AUGUST 24, 1962
HYDE PARK—It seems to me that the Senate is doing itself a great deal of harm in its long delay over voting on President Kennedy's nomination of Thurgood Marshall to the U.S. Circuit Court of Appeals. Perhaps it would be more accurate to say that it is the Democratic Senators who are doing themselves the harm. In the Judiciary Committee the Republicans have had a field day speaking out for this nomination, whereas the Southern Democrats have hung back and thus done the country as a whole great harm on the question of equal opportunity for all our citizens.
This is no longer a question which intelligent Southerners can treat purely as a domestic issue. The world watches every move we make, and when they see us hanging back in an appointment which is evidently a good one they ascribe the delay to our whole attitude on civil rights and equality for all people. It is not just the South they blame, but the country as a whole. Clearly, this also hurts our whole foreign policy and economic situation as regards trade with areas of the world.
All of this is very evident to Republican Senators Keating and Javits, who have been particularly vociferous because it puts the Republicans in a favorable light and in a position to court the Negro vote. It is true that the last Administration, though it had several opportunities to name a Negro to this court, did not do so, and therefore the present Democratic Administration has a right to feel proud of the President's nomination. But politics being what they are, it is not astonishing that our two N.Y. Senators are trying to get all they can out of their support of a Democratic nomination and to minimize the value of the Democratic backing. This is not difficult to do when our Southern Democrats so shortsightedly refuse to look at this problem in the context of the world situation.
I think the time has come for a realistic appraisal of our whole economic situation, particularly in relation to foreign aid. We are still struggling with an outflow of dollars; yet in Europe today, plant equipment is modernized largely with past American aid and they are doing business with better equipped plants than we possess. Again, aid is needed in other parts of the world, but we should take a careful look at these areas to see whether they are willing to help themselves and to put in as much work and effort as we put in.
It is impossible to get people started on real economic growth unless they themselves are willing to make the changes necessary. Part of the trouble in areas like the Near East and So. America is the basic philosophy of the upper classes. For years a small group at the top has had wealth, education, and every advantage, Still, they have not realized that because they had a great mass of people at the bottom who furnished the cheap labor and lived at a very low standard, they themselves were far behind the rest of the world in many of the essentials for improving their own situation.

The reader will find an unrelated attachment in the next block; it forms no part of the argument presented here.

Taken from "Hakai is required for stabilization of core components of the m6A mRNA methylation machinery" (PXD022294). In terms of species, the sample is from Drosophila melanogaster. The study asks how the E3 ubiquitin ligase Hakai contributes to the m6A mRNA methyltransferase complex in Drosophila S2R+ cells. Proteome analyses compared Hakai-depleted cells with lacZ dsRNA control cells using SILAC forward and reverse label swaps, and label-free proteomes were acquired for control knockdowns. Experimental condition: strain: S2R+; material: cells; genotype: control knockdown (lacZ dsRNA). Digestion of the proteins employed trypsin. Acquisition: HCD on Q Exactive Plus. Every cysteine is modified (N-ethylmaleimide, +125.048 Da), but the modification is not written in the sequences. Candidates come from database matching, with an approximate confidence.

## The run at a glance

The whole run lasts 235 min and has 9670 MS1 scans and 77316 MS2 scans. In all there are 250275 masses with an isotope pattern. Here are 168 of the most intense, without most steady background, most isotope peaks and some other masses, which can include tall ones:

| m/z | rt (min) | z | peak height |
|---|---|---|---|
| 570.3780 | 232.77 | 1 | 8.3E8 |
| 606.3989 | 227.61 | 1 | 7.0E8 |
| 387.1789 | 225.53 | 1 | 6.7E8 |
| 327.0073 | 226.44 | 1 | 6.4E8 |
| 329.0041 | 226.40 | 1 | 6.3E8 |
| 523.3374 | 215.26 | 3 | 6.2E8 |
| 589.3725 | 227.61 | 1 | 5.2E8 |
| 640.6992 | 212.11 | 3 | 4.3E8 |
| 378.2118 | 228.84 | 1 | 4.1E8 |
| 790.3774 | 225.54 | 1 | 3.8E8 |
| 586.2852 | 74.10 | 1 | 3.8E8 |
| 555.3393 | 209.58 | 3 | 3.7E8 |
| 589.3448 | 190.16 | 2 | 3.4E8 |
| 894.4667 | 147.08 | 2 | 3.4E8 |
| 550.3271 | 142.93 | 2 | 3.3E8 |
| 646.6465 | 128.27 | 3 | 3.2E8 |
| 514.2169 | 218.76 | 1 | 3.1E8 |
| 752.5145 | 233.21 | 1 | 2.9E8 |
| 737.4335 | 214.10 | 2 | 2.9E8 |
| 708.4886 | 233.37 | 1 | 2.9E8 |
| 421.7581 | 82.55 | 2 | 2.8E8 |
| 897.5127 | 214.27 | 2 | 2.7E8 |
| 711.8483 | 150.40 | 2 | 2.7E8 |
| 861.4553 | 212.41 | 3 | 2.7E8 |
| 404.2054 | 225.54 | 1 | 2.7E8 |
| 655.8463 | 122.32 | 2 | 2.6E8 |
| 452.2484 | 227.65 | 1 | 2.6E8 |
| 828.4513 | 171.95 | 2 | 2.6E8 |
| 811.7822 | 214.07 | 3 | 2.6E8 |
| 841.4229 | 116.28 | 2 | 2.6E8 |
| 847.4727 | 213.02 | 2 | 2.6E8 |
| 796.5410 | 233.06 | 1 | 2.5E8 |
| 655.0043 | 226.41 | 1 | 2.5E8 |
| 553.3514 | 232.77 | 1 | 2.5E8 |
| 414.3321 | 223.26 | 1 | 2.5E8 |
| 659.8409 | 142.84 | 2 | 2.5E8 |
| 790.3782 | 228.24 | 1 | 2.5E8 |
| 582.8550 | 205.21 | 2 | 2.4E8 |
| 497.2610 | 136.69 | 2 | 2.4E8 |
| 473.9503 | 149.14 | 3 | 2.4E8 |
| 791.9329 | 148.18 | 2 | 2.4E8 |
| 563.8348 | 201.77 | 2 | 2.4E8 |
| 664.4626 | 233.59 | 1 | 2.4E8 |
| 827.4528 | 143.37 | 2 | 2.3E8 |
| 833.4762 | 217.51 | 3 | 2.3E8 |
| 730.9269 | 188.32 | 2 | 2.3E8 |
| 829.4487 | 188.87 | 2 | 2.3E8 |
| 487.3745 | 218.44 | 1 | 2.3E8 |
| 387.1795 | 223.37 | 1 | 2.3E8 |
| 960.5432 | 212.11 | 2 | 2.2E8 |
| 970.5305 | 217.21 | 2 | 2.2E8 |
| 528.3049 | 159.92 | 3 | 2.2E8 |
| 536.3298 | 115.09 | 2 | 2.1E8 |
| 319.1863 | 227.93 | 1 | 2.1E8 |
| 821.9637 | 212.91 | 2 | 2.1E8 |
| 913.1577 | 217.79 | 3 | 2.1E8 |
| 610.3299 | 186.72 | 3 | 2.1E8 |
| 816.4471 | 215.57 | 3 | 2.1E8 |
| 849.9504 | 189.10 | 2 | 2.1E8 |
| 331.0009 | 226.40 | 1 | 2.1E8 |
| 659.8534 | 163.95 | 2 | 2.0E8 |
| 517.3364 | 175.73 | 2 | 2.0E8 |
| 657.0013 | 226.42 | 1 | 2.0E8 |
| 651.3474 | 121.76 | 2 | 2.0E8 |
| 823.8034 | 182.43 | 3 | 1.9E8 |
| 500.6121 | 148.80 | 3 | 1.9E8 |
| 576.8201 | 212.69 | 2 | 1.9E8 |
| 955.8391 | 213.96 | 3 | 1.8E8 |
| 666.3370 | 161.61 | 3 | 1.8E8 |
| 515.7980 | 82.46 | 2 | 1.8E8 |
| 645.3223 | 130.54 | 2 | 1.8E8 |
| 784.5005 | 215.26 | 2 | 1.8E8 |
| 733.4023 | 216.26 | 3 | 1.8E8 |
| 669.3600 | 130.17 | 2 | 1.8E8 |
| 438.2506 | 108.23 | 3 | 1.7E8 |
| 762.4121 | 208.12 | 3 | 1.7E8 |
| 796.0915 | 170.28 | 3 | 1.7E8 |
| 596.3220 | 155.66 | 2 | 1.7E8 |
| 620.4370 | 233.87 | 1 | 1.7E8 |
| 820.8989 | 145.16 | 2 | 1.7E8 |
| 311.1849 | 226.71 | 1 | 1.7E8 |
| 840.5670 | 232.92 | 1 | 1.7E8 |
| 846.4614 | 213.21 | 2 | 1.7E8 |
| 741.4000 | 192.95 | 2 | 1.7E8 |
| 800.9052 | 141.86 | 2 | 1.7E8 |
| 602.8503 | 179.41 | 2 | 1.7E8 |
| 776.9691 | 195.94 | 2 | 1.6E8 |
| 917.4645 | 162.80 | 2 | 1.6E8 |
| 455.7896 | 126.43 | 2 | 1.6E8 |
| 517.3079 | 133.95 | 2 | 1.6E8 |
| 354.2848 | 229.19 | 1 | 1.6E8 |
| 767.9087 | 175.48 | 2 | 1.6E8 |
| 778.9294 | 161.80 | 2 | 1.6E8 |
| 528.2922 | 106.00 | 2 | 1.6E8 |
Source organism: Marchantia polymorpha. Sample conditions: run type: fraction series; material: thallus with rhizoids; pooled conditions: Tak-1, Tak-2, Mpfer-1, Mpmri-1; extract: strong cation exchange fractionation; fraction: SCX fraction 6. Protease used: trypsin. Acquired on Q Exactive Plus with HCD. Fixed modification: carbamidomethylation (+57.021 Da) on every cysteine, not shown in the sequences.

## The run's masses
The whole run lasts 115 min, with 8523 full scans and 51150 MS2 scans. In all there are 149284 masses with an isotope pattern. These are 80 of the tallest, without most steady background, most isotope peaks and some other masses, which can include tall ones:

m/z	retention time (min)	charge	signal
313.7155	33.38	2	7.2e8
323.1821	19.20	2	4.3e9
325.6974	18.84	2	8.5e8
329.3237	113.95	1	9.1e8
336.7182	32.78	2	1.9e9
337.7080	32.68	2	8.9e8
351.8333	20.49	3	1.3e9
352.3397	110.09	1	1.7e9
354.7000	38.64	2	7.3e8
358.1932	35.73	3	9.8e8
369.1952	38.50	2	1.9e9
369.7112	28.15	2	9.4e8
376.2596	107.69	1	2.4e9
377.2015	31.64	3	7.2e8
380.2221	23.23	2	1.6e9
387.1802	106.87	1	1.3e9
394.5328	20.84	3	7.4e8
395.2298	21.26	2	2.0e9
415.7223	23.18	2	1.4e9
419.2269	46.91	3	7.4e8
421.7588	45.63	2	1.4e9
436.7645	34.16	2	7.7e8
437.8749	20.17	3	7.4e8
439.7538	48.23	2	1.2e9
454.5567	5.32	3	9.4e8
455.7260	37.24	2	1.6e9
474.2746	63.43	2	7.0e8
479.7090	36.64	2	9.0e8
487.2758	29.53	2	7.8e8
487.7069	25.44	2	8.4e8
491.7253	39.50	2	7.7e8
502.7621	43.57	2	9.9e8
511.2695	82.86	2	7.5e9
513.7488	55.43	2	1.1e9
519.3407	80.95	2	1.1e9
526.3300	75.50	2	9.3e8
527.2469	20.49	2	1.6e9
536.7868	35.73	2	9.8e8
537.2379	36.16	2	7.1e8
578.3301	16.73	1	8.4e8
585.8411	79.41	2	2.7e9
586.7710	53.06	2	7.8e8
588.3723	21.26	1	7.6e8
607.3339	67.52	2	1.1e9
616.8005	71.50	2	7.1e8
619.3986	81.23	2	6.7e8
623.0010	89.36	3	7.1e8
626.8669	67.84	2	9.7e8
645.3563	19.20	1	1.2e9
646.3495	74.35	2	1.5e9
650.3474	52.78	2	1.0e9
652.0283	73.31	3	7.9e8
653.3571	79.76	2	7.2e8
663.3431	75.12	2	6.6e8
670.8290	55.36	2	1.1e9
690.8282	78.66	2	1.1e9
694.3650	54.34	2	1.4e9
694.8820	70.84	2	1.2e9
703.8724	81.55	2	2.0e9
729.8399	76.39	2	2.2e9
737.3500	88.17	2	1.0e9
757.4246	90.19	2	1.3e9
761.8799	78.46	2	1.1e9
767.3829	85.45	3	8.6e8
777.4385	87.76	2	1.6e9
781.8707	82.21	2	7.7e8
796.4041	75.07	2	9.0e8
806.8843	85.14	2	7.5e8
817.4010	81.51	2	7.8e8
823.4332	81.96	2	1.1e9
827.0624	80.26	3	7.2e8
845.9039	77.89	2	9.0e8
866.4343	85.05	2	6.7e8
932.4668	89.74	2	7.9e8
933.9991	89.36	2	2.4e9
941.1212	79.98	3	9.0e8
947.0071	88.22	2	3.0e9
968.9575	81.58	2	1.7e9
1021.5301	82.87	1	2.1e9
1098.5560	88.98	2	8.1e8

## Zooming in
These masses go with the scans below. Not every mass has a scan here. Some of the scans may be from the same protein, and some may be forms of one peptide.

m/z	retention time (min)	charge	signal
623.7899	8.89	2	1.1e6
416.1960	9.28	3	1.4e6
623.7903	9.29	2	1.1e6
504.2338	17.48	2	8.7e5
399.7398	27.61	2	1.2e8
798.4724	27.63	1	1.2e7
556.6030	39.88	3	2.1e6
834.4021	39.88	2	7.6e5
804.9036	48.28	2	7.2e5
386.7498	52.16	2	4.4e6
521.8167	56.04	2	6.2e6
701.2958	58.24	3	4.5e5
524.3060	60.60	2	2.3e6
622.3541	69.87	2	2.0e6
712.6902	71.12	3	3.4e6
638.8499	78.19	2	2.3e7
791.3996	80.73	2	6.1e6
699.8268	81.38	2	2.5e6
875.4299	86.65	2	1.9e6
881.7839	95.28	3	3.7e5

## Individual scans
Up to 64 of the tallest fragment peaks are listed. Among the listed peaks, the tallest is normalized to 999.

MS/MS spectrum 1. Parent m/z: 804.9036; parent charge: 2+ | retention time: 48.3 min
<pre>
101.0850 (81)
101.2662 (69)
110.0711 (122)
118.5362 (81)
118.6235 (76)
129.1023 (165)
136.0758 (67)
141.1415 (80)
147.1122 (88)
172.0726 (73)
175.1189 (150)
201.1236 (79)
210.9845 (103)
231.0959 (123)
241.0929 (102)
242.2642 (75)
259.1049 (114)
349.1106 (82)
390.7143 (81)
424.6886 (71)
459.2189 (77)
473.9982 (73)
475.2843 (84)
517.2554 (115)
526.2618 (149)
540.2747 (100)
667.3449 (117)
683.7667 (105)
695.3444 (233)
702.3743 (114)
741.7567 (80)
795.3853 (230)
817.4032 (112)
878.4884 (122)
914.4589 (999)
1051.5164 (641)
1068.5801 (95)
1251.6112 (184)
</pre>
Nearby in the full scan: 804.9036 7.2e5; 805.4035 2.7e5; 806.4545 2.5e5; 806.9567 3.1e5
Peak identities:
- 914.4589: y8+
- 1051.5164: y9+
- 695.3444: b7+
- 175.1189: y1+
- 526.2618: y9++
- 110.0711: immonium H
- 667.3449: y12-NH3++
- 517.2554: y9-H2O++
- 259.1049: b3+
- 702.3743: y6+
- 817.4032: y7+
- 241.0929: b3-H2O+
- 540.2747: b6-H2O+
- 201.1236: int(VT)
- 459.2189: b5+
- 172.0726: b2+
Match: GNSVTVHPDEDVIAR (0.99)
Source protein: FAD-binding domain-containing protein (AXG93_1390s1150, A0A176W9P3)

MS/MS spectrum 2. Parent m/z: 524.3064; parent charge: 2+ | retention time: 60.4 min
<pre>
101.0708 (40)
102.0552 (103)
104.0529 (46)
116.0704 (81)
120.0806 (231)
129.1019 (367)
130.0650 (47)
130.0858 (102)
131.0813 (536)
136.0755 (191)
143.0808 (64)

There is, for instance, a lack of knowledge about health matters in many So. America countries. Because of this, their children suffer from polio and have no rehabilitation program. They do not even know of a vaccination program is some areas—and this is true of the children of doctors, professors and scientists, as well as of the poor. Thus, the ignorance that prevents improvement of conditions among the lower classes has an equally bad effect upon the standard of living of the upper classes. If once you can make the upper classes develop a sense of responsibility for the community as a whole, technical assistance will begin to have real value.
A similar situation exists in the countries of the Near East and even in some parts of Asia. I know of no more charming people than some of the Arab intellectuals who come to our country—but they are not the ones whose lives need to be changed. They have got to assume community responsibility in order to make it possible for their country as a whole to use properly the assistance offered them through the U.N. and through individuals. Many of the Near Eastern countries have a large income from oil, but at the top there is great extravagance and very little discrimination in the way this money is spent. So far it has been largely considered the property of the rulers, when it is in truth the property of the people. A part of it at least should go into education on a broad scale, into housing, into health measures, into changing village conditions and into stimulating industrial growth. Until this happens—and it has to come voluntarily from the people at the top—all the aid given will make little fundamental difference.